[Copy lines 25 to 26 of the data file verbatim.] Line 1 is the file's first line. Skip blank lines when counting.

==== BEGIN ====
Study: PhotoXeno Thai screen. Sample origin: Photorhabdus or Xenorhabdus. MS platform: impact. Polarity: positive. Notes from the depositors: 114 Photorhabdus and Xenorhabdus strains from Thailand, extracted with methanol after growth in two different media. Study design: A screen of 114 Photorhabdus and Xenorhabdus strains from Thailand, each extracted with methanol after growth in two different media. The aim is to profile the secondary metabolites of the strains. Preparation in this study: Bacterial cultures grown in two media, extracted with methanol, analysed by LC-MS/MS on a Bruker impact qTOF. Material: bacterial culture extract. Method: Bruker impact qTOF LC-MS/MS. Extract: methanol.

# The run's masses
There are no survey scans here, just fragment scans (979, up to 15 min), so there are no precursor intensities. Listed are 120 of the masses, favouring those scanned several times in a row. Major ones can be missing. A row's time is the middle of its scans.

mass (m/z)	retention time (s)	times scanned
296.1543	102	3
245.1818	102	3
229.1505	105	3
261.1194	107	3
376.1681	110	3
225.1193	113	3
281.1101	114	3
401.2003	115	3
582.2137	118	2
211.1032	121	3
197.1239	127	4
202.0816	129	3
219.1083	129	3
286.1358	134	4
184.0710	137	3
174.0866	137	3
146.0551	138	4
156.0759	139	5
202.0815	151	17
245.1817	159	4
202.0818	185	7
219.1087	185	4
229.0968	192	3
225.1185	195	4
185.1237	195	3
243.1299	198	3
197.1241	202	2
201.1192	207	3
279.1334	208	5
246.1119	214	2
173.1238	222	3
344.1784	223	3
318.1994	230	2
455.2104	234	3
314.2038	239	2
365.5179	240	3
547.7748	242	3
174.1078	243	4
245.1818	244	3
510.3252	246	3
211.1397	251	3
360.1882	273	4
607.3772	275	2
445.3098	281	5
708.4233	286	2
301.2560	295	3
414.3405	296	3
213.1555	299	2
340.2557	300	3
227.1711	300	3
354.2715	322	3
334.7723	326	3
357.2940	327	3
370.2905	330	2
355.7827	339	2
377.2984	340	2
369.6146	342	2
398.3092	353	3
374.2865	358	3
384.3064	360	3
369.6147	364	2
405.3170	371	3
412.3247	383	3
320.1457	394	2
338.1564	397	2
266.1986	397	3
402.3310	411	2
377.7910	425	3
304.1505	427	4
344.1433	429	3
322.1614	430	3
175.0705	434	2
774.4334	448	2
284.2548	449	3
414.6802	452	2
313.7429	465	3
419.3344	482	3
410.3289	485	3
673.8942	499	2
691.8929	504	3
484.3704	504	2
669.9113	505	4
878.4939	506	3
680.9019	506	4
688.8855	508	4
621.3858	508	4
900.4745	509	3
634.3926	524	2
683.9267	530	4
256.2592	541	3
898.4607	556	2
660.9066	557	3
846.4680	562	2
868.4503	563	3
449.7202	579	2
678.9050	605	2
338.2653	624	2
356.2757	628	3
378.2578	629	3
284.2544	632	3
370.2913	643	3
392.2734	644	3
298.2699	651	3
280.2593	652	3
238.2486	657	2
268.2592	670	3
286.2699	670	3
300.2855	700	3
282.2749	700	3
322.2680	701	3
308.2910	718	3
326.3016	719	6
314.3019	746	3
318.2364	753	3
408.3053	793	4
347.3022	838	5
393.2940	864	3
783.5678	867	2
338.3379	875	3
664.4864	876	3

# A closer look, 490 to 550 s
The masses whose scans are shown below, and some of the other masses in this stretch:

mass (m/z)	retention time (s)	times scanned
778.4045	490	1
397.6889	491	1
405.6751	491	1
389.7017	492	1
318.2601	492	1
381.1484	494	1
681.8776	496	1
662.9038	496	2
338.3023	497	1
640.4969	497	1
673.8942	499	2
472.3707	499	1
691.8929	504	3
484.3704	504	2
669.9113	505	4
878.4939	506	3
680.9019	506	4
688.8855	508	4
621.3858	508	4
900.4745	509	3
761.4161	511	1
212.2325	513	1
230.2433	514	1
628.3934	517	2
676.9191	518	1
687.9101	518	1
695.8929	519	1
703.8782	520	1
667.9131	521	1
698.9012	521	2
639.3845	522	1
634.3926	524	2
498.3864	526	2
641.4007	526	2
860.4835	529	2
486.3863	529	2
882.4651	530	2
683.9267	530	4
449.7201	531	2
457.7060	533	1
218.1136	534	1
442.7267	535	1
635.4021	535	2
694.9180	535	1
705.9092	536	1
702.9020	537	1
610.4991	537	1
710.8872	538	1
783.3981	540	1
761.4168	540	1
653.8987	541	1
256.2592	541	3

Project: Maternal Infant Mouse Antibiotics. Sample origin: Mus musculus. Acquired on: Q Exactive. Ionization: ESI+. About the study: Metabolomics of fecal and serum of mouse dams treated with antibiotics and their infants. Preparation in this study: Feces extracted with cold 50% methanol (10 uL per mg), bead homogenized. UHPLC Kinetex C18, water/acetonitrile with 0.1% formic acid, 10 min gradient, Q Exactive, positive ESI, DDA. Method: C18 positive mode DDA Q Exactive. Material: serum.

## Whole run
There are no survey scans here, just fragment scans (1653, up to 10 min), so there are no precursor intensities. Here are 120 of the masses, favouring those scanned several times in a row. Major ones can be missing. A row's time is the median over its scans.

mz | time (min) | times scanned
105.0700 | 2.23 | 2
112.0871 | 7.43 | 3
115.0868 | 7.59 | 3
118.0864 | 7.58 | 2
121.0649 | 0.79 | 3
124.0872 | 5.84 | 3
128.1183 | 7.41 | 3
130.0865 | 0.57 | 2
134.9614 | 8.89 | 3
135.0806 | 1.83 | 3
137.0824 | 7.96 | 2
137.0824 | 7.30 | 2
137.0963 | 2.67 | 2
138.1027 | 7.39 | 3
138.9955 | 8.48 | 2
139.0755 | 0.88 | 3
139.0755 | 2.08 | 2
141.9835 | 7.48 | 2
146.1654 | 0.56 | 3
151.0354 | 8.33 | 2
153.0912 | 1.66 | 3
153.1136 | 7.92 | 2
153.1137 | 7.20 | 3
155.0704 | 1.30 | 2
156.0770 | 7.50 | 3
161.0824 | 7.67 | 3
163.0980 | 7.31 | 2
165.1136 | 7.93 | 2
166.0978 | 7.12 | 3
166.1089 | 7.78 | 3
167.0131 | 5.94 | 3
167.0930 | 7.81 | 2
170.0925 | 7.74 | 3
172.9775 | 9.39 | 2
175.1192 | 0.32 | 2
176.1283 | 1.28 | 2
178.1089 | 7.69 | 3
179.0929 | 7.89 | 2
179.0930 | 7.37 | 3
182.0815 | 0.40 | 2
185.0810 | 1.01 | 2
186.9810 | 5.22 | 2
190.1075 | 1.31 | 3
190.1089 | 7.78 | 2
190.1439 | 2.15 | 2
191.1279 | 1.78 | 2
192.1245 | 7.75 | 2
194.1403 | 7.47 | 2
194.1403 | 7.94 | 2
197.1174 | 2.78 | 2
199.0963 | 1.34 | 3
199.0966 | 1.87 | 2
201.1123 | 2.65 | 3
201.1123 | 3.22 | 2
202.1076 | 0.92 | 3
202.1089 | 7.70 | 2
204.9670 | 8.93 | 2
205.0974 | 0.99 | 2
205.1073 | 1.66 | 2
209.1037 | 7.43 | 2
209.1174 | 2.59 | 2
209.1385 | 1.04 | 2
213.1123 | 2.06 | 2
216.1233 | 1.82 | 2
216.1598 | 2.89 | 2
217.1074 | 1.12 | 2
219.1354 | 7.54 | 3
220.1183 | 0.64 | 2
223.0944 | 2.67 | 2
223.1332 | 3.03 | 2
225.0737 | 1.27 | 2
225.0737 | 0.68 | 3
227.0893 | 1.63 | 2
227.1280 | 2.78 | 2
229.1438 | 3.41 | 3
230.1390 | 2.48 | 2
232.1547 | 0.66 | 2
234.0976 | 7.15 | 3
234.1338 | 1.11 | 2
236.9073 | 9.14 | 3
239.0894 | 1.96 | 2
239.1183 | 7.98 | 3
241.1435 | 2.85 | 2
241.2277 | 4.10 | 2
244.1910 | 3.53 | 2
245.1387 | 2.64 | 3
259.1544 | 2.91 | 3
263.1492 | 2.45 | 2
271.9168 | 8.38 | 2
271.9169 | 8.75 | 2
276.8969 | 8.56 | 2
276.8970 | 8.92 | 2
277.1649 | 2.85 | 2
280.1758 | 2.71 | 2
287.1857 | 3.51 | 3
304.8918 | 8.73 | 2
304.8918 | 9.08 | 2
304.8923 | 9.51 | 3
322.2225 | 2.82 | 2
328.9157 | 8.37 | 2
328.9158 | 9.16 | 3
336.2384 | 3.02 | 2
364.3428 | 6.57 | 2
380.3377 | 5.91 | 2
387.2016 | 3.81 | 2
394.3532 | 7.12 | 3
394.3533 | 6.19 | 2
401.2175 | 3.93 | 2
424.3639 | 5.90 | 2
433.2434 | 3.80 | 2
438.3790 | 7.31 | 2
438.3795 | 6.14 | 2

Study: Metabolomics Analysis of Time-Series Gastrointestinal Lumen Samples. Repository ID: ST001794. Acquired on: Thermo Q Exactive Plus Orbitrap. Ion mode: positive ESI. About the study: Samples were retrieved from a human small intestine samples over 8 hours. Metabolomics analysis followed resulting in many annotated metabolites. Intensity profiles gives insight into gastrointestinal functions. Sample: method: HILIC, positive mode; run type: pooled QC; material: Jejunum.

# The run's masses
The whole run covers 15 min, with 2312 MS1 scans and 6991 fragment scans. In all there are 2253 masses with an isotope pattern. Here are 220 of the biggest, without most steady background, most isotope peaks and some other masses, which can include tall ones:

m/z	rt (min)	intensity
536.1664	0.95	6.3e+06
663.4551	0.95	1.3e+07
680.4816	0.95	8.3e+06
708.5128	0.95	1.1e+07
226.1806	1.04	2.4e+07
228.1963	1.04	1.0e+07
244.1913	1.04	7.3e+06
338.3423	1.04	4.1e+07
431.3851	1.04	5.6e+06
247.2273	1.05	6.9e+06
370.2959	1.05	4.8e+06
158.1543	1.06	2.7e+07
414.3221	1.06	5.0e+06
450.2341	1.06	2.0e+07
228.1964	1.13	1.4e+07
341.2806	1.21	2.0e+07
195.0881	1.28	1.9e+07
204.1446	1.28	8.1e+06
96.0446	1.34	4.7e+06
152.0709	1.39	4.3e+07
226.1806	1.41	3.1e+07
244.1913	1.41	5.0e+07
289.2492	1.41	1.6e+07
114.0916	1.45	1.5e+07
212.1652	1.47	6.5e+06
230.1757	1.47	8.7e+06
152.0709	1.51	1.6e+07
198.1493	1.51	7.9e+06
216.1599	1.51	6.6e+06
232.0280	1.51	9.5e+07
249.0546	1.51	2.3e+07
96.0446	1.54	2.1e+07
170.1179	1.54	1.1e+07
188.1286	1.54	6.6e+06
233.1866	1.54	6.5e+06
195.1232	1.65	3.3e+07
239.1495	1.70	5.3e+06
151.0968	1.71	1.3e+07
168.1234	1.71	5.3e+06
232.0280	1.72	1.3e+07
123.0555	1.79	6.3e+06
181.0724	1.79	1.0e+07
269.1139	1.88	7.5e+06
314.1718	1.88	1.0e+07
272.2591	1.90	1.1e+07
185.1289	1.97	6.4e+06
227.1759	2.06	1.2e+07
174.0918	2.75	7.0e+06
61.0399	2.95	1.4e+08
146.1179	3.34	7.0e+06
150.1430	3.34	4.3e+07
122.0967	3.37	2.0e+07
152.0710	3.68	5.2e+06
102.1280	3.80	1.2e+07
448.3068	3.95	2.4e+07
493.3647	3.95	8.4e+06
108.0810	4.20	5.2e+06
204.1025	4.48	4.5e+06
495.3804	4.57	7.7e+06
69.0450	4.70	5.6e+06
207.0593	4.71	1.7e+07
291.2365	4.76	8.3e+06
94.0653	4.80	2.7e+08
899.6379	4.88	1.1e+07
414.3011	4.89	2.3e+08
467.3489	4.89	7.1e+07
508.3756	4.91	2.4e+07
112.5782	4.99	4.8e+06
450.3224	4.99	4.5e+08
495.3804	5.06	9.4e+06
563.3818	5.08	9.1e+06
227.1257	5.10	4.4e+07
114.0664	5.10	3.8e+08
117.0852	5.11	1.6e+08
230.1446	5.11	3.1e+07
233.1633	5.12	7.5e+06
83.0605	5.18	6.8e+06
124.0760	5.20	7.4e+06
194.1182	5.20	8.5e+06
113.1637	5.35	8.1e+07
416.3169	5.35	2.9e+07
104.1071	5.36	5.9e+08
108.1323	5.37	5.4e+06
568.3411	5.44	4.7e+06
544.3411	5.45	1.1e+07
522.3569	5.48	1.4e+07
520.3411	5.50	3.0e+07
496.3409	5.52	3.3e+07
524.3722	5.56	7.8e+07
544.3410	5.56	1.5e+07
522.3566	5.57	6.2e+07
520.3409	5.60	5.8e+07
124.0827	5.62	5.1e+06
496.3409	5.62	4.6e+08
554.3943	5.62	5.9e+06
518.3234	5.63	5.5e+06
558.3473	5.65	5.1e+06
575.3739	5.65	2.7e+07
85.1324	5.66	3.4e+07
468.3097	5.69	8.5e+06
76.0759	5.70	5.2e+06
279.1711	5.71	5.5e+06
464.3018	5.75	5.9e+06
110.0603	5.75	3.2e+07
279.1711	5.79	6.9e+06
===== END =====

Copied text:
202.0818	185	7
219.1087	185	4